So Neerpasch homologated his race car with parts that weren’t even homologated for the road. No wonder the guy had a reputation for bending the rules, and no wonder the car collected six European Touring Car Championships through the ‘70s.


A studio shot of Calder’s Art Car. This is my personal favorite, and its shape and colors still evoke raw speed. Credit: BMW.

The most ridiculous moment in the Batmobile’s development was when it was turned into the first BMW Art Car, when the great Alexander Calder painted his friend’s 3.0 CSL for the 1975 running of the 24 Hours of Le Mans.

You can see Neerpasch in the sport jacket standing at the far right. Up front is Calder himself. Credit: BMW.


The project probably peaked in 1977 when Neerpasch’s team turbocharged the CSL to something in the neighborhood of 800 horsepower. BMW didn’t even have a transmission that could handle the performance of the car, as Motorsport Magazine reported.

Neerpasch’s influence on M as a brand was not limited to the work he did setting up the competition cars. Another Motorsport Magazine article from 1980 reviewing the M5's precursor, the M535i, called Neerpasch “shrewd” and described how he set up the formula for the modern M car as a means of making some money for his race team:

The idea of putting ever larger engines into the 5-series escalated with Jochen Neerpasch’s arrival in 1972 at the Munich competitions department, for their shrewd former Porsche driver and Ford competitions man saw a way of offsetting some costs by providing the wealthier motorist with a better BMW, or part-paying drivers like Ronnie Peterson and Gunnar Nilsson with these special 5s. Not a tuned BMW in the way that Alpina engineered their conversions, but an appropriate melange of standard parts.


Even earlier, in 1976 Motorsport Magazine reported that Neerpasch’s small 90-person M division did tuning work on the lower-level 528:

There’s much more to BMW’s competition activities, of course, most of which is well-publicized. Less well-known is the Department’s increasing interest in fast road cars, particularly the 528. To special order, and for an extra 10,000 DM on top of the standard 528, it is possible to have them produce a 3.3-litre injection-engined version with Bilstein shock-absorbers, ventilated discs all round, special seats and special, 7 in. wheels. A standard, part-completed 528 is taken from the production line, two Competitions Department mechanics carry out the conversion and then the car goes back to the normal production line for final finishing. The cars even carry the normal factory warranty, for the engines are unmodified.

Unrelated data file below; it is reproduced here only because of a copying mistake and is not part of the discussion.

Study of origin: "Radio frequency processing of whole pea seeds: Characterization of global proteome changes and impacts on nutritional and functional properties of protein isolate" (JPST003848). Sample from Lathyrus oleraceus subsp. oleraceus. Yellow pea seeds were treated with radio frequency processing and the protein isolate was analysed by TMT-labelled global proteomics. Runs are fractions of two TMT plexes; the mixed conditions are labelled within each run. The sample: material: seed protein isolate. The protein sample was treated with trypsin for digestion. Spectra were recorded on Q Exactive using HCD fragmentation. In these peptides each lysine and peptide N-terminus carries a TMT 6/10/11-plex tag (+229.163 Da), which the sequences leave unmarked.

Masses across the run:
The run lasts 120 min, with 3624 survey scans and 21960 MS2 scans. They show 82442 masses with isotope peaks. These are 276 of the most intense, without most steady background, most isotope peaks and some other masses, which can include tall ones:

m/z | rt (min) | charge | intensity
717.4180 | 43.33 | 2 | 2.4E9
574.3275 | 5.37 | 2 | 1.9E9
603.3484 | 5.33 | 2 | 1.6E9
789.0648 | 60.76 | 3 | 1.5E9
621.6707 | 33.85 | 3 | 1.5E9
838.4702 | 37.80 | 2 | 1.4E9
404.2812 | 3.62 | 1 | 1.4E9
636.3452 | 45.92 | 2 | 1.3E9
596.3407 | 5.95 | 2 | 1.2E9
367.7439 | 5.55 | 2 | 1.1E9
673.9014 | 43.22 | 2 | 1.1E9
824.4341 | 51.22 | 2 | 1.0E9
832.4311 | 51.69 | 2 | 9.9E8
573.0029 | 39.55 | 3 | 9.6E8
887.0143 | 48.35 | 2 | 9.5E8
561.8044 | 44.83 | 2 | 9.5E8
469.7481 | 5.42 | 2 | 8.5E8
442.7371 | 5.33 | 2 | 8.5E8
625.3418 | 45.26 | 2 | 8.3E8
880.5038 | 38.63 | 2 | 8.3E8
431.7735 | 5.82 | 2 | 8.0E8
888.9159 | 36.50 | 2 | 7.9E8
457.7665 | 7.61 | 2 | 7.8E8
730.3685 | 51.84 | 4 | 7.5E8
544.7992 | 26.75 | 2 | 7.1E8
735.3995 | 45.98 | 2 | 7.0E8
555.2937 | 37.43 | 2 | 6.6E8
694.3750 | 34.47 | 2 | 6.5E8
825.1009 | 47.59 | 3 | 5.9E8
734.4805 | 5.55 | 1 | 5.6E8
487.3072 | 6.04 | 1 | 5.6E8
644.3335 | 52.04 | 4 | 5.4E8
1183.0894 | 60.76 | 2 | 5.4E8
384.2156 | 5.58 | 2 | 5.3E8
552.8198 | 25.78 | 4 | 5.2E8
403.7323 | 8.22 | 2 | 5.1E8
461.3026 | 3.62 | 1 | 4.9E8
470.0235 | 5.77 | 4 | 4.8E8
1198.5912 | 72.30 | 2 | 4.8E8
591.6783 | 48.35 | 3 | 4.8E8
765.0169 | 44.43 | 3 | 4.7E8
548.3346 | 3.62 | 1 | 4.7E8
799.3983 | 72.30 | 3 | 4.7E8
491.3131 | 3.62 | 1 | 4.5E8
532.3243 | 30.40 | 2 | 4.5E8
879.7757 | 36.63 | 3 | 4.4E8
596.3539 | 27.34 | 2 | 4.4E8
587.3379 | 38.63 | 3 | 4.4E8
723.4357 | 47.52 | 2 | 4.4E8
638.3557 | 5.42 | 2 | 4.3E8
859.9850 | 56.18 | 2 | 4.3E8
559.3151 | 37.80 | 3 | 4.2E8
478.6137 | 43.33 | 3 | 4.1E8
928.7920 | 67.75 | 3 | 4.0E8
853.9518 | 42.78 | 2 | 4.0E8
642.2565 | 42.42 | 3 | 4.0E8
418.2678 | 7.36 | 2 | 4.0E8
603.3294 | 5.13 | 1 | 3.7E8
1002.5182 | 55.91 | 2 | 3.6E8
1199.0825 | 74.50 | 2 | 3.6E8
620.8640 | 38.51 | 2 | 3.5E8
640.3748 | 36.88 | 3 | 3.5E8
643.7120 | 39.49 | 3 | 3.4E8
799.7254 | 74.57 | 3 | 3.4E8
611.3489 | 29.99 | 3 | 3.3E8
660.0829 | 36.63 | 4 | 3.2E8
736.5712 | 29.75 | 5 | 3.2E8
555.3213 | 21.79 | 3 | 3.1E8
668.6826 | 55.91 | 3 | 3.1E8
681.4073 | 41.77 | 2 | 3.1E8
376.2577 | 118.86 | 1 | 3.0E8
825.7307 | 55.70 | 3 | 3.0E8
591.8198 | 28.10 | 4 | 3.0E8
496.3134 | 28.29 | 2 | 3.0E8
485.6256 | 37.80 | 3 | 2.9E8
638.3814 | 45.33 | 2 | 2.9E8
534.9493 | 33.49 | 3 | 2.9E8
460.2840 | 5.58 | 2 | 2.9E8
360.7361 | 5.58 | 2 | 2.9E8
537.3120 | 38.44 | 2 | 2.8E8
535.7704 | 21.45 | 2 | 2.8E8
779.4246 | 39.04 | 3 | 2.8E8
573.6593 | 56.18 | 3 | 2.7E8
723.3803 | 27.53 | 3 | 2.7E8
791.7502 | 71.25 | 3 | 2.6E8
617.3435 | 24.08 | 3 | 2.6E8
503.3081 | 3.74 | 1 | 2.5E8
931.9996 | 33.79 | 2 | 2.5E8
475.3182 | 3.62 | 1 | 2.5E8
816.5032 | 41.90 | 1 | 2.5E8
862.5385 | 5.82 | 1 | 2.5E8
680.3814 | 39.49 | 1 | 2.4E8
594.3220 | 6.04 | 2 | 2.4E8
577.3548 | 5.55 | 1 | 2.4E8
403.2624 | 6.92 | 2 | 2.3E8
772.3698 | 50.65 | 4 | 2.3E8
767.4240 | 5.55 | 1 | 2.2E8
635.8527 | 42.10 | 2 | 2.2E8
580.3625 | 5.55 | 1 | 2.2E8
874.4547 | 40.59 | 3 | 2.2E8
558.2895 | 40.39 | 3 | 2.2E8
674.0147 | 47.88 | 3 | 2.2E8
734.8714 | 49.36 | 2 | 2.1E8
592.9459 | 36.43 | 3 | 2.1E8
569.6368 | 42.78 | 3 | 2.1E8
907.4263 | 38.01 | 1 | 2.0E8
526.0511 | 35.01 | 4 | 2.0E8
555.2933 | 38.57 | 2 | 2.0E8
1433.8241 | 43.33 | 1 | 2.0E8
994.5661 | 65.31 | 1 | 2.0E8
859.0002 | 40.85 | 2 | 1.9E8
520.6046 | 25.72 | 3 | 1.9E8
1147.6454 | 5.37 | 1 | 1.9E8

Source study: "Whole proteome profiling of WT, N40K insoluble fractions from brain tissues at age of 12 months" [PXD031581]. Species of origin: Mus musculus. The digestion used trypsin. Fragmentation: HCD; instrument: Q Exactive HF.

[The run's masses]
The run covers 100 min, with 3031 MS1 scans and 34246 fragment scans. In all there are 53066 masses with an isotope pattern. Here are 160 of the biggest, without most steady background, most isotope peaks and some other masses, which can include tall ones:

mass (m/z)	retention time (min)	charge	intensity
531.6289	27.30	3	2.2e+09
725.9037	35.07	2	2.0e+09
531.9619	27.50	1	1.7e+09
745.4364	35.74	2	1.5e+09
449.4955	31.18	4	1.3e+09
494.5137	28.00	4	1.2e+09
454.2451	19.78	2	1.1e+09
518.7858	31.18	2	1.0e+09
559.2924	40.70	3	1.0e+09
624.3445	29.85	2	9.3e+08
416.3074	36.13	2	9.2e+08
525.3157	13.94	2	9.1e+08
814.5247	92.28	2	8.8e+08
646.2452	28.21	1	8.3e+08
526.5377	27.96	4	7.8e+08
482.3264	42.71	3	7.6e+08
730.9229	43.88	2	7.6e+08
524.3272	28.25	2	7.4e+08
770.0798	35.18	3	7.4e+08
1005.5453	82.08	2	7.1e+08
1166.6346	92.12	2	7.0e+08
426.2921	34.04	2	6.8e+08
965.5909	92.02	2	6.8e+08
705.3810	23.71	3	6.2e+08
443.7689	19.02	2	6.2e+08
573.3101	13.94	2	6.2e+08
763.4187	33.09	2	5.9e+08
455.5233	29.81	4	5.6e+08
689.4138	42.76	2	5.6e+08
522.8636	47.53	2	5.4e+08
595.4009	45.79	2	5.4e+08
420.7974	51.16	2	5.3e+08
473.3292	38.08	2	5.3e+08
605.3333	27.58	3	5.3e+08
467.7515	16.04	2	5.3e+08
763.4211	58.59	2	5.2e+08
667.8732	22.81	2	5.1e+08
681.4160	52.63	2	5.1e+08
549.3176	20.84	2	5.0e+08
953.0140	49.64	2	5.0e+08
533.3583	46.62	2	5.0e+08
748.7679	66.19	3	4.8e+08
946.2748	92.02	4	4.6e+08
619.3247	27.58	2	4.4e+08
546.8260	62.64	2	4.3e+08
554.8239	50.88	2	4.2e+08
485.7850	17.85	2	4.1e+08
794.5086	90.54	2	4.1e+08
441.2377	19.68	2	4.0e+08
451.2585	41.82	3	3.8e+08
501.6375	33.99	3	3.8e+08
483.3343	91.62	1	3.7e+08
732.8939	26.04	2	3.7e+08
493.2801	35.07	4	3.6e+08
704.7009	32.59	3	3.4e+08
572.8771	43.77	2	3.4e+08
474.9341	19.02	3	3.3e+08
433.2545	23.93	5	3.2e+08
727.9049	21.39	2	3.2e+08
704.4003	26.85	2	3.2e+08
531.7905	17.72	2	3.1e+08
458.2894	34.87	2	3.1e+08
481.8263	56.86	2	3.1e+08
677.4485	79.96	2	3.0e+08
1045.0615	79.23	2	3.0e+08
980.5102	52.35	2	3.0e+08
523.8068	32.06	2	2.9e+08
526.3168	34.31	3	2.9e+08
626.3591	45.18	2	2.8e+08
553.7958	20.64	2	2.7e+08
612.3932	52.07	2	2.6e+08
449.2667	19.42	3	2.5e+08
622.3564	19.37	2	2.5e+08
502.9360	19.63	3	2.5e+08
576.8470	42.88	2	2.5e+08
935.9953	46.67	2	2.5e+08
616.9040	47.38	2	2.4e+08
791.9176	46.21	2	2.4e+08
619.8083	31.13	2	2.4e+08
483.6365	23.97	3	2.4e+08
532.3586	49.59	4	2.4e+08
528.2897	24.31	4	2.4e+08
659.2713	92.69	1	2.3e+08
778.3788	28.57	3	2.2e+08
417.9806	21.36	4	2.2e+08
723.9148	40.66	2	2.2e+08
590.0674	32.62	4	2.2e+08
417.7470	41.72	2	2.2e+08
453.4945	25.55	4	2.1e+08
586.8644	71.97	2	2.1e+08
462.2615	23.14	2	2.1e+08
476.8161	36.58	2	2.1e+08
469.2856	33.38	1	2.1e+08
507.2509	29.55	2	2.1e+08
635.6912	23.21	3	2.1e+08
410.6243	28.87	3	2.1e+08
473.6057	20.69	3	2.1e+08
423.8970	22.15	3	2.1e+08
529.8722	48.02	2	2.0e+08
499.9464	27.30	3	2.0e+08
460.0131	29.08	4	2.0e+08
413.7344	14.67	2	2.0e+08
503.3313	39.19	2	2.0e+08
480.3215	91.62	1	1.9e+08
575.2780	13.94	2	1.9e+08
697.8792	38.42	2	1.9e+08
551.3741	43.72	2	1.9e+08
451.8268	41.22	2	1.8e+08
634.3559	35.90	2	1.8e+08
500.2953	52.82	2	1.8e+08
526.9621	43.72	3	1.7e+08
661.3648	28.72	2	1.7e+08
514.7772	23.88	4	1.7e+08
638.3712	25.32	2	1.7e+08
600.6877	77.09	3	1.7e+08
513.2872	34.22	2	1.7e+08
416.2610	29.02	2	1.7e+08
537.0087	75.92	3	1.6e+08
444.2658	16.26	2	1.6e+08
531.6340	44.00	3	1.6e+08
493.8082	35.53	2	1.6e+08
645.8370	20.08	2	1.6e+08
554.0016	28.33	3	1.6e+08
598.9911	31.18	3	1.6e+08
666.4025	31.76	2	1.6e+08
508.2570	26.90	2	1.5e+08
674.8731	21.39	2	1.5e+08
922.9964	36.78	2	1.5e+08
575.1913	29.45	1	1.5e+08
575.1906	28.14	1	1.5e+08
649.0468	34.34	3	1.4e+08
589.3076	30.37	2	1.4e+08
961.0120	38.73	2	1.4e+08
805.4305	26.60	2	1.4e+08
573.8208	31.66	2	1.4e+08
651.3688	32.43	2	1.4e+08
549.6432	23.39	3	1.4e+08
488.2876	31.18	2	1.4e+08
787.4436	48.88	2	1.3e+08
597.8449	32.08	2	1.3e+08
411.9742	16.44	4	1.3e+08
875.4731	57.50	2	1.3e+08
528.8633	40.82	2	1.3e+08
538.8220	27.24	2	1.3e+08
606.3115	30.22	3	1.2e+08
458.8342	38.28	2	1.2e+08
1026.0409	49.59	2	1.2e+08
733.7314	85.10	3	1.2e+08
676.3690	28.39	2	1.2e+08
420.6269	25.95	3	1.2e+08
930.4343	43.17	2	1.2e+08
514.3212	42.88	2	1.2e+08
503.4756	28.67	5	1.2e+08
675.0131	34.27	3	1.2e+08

And that has been BMW M’s core ever since. They convert road cars into winning race cars, then make money back for BMW by letting that racing shine rub off on some motorsport-tuned special edition road cars.


So BMW’s M division was basically started at Ford. The mindset, the talent, everything. Neerpasch at Ford developed his formula for turning a road car into a winning race car and BMW took that and moved it into M.

Think about that the next time you see an M3 driving around, or, humorously, every time you see Ford trying desperately to beat Bavaria’s best.


One Legend Rises As Another Falls